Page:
• Bob Puglisi


If you haven’t read PART 1 of this blog, please do so now.

I don’t know for sure how I got the call from Scott at the Tonight Show with Jay Leno. I always wanted to be on the show when Johnny Carson was doing it, so I submitted my picture and resume every few months. I never heard from the Carson Show, but my submissions must have remained in their files when Jay took over the show. At least, they didn’t wind up in the trash. It was one of the times my diligence paid off.

My first gig on The Tonight Show with Jay Leno was a comedy skit that had me at a poker table in the fictitious Johnny Stunad’s Hotel and Casino. Jay was in the scene narrating the action. When it came to my part, I was asked if I wanted to draw any cards. My reply was pleading the 5th Amendment.

That was the beginning of my relationship with Jay Leno and his show. They would call me from time-to-time and would have me come in to work with them, or I would call them. For the first time in my acting career I could call a casting person, get them on the phone, and ask if they had any work for me. They were always fun comedy skits, usually shot before or after that evening’s show.

For that first show, I shared a dressing room with another gentleman. I don’t remember if he was a guest that night or what. After that, the blue card with my name on it was on my dressing room door whenever I went back to work there, and I was the only occupant.

On one occasion, I met a guy that was in an acting class I had taken once. I knew he did stand-up, but I didn’t know he became one of the writers on the show. On another occasion, Harry Connick Jr. was a guest on the show that night. He was in a movie that I had just seen. I told him how much I enjoyed him in the movie. He was so humble and thanked me. We had a nice conversation while we sat next to each other in the makeup room being made up.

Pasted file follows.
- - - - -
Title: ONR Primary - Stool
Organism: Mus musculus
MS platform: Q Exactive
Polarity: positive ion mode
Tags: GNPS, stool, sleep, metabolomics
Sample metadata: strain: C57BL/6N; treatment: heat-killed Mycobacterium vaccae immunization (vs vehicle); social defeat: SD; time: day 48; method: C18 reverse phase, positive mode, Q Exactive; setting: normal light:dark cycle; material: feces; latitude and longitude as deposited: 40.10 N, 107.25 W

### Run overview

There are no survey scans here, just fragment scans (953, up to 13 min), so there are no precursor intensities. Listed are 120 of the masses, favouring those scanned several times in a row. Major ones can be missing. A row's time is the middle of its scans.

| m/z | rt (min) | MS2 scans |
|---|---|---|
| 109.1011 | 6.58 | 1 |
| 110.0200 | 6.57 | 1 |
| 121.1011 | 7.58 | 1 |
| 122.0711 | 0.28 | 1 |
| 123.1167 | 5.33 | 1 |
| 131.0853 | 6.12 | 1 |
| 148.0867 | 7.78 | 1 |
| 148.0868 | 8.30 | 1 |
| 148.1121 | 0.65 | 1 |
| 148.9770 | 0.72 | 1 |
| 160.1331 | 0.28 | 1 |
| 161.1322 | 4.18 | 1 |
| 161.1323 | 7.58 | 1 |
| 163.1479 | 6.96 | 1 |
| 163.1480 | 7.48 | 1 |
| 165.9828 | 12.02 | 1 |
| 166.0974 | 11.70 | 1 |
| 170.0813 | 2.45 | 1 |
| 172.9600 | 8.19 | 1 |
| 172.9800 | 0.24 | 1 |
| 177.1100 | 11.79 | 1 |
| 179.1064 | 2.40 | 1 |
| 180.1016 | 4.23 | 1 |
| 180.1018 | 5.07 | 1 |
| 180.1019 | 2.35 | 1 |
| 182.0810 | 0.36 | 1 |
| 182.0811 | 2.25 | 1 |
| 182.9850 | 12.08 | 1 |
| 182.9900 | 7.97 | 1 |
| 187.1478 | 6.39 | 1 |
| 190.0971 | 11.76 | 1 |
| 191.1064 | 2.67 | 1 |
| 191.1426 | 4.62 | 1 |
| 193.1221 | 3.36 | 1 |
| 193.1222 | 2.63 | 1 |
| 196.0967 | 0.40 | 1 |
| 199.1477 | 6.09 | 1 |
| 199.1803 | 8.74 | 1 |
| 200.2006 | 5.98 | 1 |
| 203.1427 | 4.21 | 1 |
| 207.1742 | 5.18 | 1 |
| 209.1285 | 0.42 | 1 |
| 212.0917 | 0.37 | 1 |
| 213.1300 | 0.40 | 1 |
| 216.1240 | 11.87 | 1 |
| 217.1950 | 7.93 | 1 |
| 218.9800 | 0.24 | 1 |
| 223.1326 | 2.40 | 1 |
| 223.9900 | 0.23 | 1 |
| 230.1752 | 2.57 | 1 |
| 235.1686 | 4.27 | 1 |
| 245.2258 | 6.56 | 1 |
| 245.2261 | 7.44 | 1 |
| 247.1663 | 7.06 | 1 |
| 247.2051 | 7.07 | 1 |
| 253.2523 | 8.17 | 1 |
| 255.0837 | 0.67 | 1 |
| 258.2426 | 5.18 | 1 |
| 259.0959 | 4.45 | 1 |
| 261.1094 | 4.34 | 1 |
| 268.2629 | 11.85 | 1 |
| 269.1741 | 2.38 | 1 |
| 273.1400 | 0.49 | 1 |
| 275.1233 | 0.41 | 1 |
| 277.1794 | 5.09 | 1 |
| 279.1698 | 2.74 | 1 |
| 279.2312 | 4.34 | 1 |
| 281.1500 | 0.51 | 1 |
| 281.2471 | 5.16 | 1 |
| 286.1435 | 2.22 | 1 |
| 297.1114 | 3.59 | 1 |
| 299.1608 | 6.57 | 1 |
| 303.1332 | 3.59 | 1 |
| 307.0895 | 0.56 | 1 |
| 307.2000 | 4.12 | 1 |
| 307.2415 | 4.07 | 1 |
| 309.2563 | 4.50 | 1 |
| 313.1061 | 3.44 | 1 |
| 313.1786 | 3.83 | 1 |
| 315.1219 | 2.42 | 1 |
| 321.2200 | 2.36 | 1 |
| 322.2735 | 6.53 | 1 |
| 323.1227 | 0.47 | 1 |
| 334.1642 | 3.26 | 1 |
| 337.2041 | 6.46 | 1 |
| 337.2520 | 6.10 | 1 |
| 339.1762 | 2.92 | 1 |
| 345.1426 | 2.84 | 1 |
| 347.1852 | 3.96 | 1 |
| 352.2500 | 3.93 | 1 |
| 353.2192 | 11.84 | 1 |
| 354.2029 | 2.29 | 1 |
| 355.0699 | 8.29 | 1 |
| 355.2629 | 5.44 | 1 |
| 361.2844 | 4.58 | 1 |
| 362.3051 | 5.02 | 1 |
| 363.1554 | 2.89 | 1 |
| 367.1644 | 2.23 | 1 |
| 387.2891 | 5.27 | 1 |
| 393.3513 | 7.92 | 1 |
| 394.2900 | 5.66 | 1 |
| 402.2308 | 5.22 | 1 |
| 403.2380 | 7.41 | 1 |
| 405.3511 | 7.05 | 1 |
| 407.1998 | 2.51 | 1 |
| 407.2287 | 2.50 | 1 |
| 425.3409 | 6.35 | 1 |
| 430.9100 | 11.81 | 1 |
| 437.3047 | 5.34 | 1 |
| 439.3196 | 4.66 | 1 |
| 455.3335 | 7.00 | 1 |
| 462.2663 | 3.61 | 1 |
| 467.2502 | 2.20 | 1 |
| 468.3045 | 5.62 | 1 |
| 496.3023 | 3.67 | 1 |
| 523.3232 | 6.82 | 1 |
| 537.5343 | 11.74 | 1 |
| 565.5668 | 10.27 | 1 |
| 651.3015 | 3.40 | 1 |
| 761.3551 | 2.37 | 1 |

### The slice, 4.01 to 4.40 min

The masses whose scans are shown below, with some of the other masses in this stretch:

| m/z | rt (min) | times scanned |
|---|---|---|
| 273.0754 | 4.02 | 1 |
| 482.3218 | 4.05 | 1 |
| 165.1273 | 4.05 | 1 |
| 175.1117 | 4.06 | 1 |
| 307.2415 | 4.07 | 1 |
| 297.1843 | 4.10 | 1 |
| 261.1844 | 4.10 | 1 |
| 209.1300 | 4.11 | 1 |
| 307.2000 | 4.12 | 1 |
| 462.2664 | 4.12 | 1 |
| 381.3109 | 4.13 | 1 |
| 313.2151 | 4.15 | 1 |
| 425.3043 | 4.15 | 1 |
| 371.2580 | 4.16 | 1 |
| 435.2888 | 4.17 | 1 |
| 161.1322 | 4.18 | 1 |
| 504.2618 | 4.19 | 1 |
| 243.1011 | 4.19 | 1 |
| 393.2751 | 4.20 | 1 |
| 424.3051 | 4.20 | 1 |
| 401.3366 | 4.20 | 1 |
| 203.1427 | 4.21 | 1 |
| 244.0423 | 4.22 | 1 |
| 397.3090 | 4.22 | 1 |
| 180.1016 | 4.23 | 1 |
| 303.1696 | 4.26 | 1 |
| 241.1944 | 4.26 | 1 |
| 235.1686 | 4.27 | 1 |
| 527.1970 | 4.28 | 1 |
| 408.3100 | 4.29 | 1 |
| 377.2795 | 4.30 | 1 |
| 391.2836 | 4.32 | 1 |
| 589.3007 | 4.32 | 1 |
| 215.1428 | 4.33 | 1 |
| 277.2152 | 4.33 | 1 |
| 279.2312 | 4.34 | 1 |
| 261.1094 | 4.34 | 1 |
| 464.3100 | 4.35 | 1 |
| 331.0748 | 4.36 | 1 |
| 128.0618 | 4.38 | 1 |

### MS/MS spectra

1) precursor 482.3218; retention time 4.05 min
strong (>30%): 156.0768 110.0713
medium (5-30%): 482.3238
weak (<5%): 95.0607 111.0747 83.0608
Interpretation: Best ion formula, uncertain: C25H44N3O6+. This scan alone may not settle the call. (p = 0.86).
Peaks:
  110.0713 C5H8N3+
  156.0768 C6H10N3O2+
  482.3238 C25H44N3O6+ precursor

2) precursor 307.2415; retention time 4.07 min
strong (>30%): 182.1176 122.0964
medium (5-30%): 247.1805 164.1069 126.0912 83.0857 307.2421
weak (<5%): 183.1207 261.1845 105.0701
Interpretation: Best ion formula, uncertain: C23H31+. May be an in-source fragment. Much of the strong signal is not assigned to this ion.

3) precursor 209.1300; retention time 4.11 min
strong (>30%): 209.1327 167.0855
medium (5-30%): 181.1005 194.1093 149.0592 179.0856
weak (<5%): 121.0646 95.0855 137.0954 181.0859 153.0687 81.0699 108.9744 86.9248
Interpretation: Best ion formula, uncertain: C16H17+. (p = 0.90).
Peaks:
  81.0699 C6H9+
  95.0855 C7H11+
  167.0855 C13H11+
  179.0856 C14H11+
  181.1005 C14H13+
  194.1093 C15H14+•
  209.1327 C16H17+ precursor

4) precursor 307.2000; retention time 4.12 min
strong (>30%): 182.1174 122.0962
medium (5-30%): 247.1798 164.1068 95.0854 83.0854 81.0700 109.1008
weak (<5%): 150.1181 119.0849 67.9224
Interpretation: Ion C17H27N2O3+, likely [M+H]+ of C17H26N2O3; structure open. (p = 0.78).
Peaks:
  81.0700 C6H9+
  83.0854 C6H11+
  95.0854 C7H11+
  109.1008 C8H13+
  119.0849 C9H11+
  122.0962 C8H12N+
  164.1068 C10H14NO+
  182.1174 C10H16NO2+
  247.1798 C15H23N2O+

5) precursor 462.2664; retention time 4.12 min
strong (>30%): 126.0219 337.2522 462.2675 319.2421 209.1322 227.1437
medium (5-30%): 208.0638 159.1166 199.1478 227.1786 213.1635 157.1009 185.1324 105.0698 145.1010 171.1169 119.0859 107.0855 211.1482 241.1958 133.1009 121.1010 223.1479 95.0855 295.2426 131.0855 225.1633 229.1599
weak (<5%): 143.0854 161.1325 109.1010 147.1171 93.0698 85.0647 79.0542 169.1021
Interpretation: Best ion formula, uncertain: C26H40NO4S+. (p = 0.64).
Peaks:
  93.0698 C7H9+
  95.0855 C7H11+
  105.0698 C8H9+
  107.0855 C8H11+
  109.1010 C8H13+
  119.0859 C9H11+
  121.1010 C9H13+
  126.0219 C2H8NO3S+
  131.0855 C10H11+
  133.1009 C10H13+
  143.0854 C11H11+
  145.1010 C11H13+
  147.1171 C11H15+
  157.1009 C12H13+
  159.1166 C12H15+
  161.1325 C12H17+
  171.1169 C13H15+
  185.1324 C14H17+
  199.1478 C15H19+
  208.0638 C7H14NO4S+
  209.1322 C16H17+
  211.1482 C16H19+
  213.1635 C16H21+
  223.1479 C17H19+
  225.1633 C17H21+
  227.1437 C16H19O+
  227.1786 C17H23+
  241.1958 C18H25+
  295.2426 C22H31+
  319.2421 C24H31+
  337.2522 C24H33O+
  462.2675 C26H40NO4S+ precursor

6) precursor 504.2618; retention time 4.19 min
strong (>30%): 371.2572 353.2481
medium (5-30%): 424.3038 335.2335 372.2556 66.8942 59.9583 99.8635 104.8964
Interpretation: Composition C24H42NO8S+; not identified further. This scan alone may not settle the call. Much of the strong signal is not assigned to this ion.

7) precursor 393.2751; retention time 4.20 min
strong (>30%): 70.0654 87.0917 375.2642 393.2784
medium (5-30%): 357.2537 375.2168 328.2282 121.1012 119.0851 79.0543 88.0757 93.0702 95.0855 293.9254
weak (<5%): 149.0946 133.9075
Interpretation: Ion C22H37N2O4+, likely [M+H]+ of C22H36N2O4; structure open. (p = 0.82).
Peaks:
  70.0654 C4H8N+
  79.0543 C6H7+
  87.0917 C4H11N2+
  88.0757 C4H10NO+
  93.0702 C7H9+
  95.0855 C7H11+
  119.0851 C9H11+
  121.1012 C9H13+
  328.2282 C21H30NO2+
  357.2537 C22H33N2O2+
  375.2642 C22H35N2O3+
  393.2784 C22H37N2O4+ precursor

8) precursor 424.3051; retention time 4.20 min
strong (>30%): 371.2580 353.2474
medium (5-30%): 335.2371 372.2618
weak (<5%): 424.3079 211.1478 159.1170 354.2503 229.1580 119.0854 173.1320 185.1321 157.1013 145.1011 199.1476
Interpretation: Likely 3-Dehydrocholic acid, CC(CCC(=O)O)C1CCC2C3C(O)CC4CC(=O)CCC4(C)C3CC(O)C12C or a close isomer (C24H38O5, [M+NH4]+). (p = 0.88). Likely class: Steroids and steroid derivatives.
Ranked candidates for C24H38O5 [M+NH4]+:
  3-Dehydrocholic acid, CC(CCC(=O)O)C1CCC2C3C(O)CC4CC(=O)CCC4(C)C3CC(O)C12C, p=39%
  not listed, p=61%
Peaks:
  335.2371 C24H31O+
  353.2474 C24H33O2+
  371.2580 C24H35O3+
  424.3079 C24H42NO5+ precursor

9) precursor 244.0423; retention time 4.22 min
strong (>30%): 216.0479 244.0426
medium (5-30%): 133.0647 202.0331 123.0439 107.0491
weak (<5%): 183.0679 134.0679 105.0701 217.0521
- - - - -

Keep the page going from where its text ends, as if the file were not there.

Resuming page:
Every holiday season Jay would have his version of Hollywood’s holiday parade. Jay’s parade floats usually featured a reenactment of some current news item. One year, I was the guy that got drunk on an airline flight. When they cut off the alcohol for him, he climbed onto the drink trolley, dropped his pants and took a crap on the cart. Another year, I played a tax preparer who was punching out his partner in their bankrupted, H&R Block-type, firm.

There was a trend in the 1990s, and because of the bad economy, adult children were moving back home to live in their parent’s basement. I played the father of one of those kids and I was beating my son with the newspaper want ads to go out and look for a job.

It was always fun to hangout in the show’s green room, where there was usually pizza, one of Jay’s favorite foods. Jay would be there sometimes to chat with. Walking onto any studio lot in Hollywood was always an honor and a thrill. You never knew who you were going to see: a famous actor, producer, or director.

I probably would have had many more appearances on the show if I hadn’t moved to Colorado in 1998. That’s when the phone stopped ringing for me as an actor.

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